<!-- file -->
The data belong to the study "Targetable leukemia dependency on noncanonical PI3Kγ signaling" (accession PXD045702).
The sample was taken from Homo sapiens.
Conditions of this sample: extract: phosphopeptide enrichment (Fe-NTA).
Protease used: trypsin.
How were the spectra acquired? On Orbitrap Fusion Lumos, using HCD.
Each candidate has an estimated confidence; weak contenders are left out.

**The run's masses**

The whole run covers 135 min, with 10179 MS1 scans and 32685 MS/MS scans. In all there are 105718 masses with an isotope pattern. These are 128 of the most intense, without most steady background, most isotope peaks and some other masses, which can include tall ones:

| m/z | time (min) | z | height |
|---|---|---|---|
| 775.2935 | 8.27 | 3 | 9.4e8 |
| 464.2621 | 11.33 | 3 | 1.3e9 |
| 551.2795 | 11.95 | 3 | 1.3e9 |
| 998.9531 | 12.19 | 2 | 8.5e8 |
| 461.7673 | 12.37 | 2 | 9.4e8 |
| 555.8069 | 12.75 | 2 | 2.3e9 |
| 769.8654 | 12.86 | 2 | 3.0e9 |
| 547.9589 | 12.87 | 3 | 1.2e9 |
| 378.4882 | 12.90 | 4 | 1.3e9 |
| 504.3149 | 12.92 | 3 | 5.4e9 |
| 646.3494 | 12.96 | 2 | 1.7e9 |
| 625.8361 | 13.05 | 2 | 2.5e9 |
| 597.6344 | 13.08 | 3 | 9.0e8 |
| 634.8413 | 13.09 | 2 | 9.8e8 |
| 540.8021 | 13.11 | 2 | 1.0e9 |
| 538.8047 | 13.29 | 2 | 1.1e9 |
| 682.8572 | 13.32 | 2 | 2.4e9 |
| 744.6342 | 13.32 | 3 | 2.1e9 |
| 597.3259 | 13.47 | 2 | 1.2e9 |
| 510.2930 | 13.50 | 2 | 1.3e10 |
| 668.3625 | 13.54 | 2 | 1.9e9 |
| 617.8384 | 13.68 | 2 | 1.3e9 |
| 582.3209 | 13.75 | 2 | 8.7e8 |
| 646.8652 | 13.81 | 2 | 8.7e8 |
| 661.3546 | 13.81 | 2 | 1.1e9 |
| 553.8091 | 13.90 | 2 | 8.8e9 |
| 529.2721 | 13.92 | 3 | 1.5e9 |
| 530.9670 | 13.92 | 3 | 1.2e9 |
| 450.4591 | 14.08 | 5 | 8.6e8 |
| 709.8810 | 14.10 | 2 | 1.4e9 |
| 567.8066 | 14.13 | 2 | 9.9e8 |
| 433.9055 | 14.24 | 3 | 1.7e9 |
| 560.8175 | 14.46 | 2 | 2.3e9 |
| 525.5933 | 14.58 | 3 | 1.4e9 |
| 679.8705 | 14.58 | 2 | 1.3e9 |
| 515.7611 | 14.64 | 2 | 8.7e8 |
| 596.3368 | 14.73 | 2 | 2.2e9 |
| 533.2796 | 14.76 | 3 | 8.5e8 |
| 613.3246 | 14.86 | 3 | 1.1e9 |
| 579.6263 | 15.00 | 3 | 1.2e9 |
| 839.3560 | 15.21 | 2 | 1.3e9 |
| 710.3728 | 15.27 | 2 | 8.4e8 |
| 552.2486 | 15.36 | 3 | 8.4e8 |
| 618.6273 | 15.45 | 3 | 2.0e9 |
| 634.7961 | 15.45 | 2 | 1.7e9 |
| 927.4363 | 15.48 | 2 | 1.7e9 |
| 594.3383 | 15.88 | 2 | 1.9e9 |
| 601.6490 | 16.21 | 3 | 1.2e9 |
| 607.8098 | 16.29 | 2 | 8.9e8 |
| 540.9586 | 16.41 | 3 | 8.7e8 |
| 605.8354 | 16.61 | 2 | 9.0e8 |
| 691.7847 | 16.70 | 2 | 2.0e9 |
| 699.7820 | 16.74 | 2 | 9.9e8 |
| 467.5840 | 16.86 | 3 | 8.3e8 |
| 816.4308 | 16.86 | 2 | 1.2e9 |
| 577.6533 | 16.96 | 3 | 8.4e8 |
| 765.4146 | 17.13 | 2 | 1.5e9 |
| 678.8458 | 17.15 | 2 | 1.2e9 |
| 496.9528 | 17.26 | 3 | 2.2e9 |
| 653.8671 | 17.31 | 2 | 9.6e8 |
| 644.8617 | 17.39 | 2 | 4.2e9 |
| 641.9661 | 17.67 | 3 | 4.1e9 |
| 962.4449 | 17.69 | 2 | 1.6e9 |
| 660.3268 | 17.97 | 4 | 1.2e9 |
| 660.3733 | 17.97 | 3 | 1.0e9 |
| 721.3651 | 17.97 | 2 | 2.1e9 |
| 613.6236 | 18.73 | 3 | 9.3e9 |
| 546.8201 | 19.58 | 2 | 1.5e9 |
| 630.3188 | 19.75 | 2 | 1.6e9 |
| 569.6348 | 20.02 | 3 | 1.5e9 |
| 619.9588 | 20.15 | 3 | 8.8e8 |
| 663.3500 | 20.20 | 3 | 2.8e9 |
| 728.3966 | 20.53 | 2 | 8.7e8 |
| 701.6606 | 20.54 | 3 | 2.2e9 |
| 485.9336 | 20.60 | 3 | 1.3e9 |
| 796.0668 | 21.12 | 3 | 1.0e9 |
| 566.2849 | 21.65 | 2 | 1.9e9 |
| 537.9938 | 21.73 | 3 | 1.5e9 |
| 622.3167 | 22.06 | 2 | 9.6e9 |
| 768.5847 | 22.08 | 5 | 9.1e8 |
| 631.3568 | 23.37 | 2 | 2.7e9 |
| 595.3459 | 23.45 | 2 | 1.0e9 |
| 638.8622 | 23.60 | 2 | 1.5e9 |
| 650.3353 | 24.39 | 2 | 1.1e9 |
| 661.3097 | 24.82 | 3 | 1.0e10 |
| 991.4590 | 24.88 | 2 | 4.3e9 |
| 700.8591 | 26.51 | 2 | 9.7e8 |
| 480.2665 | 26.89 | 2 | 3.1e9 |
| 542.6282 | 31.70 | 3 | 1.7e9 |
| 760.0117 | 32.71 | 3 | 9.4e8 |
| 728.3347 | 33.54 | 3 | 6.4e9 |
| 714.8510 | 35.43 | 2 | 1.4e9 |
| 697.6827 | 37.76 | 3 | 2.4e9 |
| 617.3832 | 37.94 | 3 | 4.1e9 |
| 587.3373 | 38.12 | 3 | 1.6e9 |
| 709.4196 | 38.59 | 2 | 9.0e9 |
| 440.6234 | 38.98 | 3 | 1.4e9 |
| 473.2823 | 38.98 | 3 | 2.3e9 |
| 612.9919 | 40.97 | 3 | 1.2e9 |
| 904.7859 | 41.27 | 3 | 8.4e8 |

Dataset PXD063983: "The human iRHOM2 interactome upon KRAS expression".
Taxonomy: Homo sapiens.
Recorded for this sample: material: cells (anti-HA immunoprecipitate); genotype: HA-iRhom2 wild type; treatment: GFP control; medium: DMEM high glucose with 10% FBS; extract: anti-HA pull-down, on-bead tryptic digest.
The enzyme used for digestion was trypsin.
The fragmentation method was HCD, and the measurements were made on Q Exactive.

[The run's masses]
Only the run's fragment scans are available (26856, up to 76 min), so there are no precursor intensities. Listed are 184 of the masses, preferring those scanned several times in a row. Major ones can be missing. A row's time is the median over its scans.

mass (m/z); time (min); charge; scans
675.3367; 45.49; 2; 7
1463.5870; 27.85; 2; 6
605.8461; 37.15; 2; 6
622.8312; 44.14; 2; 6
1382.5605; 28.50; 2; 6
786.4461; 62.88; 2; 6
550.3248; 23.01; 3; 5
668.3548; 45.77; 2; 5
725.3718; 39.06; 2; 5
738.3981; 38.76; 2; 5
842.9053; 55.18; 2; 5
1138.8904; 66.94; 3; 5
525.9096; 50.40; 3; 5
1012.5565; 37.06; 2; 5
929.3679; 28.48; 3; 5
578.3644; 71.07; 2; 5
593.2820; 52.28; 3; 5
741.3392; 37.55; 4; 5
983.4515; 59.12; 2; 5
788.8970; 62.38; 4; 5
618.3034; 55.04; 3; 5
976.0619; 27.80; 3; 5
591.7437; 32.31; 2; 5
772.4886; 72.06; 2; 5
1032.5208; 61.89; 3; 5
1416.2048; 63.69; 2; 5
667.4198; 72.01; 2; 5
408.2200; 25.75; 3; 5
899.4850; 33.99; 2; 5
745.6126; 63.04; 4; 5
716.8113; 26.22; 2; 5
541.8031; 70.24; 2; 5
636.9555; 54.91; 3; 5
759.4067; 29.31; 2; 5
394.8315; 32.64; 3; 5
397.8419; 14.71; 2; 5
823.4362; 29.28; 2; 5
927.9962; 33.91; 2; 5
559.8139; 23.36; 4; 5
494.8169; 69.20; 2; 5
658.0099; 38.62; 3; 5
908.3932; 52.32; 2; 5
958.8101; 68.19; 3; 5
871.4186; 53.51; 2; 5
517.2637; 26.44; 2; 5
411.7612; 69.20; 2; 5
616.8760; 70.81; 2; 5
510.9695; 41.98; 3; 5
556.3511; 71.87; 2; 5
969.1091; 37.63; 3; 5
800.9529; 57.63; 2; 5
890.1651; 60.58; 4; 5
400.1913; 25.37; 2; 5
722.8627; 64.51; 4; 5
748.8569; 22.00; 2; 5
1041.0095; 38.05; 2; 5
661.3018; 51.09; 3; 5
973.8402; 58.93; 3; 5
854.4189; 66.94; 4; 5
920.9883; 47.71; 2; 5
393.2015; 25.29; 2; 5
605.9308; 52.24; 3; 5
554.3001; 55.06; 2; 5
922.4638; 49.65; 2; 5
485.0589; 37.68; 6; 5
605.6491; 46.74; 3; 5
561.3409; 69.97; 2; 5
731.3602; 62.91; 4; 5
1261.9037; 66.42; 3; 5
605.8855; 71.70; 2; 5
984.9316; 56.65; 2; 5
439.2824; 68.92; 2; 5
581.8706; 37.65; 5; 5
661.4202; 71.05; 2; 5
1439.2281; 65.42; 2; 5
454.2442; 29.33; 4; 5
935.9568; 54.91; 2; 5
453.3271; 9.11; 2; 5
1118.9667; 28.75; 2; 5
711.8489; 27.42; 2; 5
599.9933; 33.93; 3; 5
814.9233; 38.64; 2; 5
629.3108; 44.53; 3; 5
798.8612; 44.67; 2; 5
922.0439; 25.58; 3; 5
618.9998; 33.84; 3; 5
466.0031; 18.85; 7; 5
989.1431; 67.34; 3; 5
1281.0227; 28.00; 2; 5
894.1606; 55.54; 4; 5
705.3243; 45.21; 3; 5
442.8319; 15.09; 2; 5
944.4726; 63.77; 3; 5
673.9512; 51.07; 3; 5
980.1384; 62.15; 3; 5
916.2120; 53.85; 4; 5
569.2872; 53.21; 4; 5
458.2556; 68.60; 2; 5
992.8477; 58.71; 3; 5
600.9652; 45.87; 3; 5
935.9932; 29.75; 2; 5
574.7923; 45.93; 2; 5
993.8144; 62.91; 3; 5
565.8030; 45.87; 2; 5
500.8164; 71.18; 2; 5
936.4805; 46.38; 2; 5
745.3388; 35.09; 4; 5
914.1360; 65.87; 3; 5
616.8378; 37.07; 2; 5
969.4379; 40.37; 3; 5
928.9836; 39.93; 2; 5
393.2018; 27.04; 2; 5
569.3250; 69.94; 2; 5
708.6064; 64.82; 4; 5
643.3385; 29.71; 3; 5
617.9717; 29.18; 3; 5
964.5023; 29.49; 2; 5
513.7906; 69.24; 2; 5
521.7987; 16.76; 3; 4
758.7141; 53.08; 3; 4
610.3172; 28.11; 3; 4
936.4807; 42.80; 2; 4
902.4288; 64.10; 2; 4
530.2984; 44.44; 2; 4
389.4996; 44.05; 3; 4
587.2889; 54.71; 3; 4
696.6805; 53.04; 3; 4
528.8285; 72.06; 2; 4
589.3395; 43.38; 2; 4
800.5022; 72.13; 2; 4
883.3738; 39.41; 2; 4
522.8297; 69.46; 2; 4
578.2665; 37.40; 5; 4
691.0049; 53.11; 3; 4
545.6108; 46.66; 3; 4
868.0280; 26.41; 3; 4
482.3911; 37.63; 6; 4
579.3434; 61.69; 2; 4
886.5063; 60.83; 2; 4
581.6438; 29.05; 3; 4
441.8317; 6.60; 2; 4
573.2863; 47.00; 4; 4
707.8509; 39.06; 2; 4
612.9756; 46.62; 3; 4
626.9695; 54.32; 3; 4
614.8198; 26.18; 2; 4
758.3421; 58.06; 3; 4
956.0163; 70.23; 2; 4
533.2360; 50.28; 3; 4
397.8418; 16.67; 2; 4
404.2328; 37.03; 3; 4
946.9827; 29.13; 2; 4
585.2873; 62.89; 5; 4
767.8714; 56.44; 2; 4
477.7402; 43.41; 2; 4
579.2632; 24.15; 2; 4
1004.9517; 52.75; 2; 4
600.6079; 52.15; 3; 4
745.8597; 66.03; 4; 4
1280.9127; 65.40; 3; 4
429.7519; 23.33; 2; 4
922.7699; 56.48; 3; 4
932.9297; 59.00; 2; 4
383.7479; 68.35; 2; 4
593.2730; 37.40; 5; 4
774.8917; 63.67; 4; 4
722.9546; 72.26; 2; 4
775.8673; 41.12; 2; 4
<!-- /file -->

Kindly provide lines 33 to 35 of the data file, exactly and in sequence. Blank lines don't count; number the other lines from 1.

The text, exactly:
| 582.3209 | 13.75 | 2 | 8.7e8 |
| 646.8652 | 13.81 | 2 | 8.7e8 |
| 661.3546 | 13.81 | 2 | 1.1e9 |